NATIONAL HARBOR, Md. -- The first day of the Winter Meetings brought a new round of rumors around the Pirates and Andrew McCutchen -- and perhaps a new suitor for Pittsburgh's franchise player.
The Dodgers have shown recent interest in McCutchen, MLB.com's Jon Morosi reported Monday morning. The Nationals have been viewed as the most likely landing spot for McCutchen, if the Pirates decide to deal him, but the Dodgers are also a logical fit given their resources and need for a right-handed hitter.
The Dodgers hit .214 with a .623 OPS against left-handed pitching last season, both the lowest marks in the Majors, and McCutchen owns a career .317 average and .952 OPS against lefties. McCutchen declined defensively this past season, but he would not have to play center field with Joc Pederson already in Los Angeles.
The Dodgers have the payroll flexibility to take on McCutchen's $14 million salary and enough young players -- including top prospects Cody Bellinger and Jose De Leon -- to make a deal.
The question, as it's been all offseason, remains: Would the Dodgers be willing to meet the Pirates' high asking price for McCutchen?
"There is an attachment to these players. The challenge comes back to [making] a logical, rational decision for the betterment of the organization," Pirates general manager Neal Huntington said Monday. "If we feel it is the right move for the organization, we go ahead and move forward. And when we feel the right move for the organization is to hold the player, we hold the player."
The Bucs were reportedly deep into talks with the Nats last week, aiming to acquire outfield prospect Victor Robles and a young, contractually-controlled starting pitcher. No such deal has come together. The Nationals have been reluctant to part with their top prospects, and Washington general manager Mike Rizzo indicated Monday that stance has not changed.
The Rangers also reached out and found the asking price for McCutchen to be too high, according to MLB.com's T.R. Sullivan.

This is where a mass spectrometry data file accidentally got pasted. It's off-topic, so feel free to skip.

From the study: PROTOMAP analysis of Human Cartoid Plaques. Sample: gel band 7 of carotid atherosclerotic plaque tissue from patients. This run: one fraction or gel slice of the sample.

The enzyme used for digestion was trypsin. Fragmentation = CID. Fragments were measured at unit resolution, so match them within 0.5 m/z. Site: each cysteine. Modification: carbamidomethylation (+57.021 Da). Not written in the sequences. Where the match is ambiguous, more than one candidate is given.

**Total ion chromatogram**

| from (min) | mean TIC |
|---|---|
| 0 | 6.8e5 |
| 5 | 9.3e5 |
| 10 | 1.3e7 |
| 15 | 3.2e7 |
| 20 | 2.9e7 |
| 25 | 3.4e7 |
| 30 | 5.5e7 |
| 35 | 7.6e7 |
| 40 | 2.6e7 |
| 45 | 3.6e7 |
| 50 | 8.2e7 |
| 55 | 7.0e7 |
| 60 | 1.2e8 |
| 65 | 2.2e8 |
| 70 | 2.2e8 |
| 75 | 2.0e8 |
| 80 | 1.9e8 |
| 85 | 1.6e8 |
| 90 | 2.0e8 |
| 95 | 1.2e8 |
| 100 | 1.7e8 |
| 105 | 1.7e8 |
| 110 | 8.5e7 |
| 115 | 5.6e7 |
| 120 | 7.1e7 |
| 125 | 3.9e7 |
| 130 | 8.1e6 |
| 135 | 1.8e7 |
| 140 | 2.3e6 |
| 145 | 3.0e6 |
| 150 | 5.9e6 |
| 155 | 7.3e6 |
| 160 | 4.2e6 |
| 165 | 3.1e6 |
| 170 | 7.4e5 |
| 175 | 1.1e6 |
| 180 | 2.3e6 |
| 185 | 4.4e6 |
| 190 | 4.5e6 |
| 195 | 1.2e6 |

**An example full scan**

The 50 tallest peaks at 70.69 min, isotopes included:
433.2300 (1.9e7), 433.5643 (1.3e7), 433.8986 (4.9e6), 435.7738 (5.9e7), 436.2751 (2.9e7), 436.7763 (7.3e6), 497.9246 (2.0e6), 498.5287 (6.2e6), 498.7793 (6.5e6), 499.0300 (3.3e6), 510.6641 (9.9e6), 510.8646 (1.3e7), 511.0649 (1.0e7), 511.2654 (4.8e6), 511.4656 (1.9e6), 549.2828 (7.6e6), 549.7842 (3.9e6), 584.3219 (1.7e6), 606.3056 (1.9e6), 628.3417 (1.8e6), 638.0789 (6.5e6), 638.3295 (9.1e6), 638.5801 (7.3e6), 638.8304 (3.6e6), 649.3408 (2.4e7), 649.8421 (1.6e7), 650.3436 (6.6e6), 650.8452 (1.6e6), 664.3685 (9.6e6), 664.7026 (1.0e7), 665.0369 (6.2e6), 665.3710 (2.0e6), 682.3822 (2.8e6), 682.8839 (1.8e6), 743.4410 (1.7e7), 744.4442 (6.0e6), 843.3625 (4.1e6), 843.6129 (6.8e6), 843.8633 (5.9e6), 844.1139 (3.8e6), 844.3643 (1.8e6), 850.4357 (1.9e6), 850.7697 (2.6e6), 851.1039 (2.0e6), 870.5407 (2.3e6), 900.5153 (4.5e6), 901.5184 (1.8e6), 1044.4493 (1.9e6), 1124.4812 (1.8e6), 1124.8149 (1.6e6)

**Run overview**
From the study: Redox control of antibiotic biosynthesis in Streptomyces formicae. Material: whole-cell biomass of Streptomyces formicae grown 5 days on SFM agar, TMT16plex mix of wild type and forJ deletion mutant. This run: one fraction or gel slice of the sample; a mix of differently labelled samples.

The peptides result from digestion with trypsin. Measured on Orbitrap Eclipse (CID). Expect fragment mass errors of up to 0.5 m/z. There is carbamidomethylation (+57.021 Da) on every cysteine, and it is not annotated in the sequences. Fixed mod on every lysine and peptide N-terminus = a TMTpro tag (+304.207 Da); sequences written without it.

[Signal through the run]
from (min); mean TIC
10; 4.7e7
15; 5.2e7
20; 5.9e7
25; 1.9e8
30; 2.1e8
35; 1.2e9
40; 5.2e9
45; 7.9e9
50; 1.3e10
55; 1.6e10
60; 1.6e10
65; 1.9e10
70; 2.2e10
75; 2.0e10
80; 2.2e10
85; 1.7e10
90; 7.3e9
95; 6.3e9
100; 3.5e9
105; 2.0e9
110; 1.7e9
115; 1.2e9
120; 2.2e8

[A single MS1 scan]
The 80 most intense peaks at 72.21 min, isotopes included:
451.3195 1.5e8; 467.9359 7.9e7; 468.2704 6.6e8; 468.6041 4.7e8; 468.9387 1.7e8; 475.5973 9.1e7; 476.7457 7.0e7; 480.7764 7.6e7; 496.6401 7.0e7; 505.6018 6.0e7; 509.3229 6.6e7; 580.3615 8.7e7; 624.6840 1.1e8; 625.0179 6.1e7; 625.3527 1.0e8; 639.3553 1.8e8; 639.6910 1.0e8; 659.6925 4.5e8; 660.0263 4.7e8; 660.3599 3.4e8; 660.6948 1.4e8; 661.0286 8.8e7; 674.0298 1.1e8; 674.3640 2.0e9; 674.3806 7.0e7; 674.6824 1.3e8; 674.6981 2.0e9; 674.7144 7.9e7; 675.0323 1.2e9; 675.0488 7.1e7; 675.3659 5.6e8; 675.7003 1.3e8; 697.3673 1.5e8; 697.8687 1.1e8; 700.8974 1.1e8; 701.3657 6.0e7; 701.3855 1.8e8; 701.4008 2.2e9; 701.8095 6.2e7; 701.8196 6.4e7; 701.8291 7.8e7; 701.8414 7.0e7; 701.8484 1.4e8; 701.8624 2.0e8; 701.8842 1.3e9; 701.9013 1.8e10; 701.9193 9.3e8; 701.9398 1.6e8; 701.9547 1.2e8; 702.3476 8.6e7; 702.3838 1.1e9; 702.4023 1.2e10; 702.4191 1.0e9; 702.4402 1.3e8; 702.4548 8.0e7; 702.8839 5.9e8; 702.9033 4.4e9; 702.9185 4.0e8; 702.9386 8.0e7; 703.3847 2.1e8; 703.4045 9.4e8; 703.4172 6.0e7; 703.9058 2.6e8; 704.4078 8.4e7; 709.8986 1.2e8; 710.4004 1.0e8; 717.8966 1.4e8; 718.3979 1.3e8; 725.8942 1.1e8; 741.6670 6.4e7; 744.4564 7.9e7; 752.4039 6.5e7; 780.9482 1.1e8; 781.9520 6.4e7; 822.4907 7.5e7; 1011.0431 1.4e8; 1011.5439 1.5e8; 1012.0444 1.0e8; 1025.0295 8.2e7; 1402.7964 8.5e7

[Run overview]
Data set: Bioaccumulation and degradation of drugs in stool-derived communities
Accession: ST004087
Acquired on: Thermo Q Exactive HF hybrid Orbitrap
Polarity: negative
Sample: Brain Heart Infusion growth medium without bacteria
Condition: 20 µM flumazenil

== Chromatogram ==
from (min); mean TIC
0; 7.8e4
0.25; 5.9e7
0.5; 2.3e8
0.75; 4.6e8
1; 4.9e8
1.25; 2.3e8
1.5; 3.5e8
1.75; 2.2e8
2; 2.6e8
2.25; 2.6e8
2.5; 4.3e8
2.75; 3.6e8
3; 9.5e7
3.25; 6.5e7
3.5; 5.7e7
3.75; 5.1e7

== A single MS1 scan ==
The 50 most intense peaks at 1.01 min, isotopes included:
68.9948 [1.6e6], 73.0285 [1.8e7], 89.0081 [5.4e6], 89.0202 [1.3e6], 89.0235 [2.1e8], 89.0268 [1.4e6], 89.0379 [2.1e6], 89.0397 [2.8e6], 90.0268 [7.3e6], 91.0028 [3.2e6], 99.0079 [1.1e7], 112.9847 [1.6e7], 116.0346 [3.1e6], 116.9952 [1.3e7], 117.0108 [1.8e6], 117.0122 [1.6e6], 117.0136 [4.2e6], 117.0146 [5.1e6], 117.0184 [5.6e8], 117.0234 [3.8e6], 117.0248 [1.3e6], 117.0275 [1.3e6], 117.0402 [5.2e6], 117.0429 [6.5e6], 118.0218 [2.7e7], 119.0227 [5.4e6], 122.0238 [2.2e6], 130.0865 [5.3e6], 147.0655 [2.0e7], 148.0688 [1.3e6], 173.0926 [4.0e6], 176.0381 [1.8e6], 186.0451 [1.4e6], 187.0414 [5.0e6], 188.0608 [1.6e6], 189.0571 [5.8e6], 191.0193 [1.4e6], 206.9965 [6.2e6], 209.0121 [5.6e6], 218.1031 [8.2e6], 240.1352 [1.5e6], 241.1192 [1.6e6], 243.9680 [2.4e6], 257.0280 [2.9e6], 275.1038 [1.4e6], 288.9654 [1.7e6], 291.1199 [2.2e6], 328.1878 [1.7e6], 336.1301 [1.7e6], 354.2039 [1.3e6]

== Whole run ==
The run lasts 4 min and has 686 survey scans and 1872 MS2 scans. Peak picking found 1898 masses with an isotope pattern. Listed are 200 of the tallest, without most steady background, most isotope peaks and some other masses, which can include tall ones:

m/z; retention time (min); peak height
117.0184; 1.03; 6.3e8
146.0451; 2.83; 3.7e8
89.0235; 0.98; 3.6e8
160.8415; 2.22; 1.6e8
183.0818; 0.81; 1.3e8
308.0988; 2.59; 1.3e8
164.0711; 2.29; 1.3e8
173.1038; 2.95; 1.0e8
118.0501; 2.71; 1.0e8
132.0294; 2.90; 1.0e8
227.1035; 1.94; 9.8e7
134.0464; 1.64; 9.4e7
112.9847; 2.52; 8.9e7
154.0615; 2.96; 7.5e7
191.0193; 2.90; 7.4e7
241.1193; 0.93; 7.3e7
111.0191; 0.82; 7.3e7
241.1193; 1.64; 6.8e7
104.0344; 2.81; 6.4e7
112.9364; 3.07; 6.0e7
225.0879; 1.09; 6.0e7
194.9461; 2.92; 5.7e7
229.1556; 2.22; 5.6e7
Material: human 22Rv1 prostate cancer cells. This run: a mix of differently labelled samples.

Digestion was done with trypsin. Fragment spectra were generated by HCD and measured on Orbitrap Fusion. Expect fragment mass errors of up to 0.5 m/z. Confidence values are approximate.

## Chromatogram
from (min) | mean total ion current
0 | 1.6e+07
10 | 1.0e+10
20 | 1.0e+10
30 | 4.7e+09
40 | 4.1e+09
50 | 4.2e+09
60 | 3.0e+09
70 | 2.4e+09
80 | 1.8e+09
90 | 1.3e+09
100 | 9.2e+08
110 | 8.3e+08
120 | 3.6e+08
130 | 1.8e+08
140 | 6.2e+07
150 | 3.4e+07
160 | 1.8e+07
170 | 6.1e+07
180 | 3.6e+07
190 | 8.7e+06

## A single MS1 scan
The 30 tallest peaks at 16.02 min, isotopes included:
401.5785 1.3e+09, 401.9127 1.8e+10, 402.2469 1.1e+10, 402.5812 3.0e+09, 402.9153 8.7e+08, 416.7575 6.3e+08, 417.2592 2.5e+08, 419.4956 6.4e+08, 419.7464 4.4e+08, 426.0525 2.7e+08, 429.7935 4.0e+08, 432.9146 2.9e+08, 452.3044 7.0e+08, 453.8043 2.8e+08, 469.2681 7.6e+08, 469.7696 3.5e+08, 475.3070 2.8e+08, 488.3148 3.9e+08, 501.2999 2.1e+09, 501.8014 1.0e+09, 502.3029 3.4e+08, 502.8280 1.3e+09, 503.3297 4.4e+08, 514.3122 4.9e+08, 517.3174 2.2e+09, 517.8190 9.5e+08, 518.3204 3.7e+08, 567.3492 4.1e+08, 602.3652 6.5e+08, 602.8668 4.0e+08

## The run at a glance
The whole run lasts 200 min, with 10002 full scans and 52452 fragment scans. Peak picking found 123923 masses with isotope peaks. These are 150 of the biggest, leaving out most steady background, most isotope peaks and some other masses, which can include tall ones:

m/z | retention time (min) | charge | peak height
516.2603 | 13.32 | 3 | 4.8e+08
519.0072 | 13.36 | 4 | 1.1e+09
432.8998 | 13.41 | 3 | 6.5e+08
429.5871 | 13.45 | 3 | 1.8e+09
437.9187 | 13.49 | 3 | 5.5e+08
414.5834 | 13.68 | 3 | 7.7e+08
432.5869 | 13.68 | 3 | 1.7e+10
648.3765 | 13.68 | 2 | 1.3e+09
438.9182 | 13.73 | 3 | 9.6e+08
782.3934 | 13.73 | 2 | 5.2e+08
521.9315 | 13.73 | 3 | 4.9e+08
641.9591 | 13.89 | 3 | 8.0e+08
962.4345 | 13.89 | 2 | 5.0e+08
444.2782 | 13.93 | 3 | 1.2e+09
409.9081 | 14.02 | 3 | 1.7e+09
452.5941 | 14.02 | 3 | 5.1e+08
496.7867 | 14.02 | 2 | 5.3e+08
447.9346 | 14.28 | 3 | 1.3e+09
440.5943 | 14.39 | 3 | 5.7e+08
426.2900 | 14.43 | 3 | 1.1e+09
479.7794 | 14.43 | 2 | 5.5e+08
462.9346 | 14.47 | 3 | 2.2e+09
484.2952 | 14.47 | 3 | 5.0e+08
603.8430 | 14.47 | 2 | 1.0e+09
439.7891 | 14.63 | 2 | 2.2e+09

The Pirates maintain that they don't have to trade McCutchen, the five-time All-Star and former National League MVP, and they believe he'll bounce back after the worst season of his career. But they do feel it's their responsibility as a small-market club with a limited payroll to consider any offers for players nearing the end of their contracts, like McCutchen.
Given his status and place in franchise history, however, McCutchen is no ordinary trade candidate.
"We're not oblivious to it, but our focus and our goal … is to put a consistent playoff-caliber team on the field as frequently as possible," Huntington said. "There are times where we're going to have to make some challenging moves that, again, may seem counterintuitive to that in the short-term, but in the long-term, should the moves play out the way we anticipate and the way we expect, it will become apparent after time."
So Huntington will continue to listen, and McCutchen will remain a Pirate until the club receives the right offer. It didn't come Monday despite rumored interest from the Nationals, Dodgers, Rangers and a "mystery team" reported by MLB Network insider Jon Heyman.
"We're looking forward to finding out who the surprise team is," Huntington said, smiling. "We can't wait."
Adam Berry has covered the Pirates for MLB.com since 2015. Follow him on Twitter and Facebook, read his blog and listen to his podcast. This story was not subject to the approval of Major League Baseball or its clubs.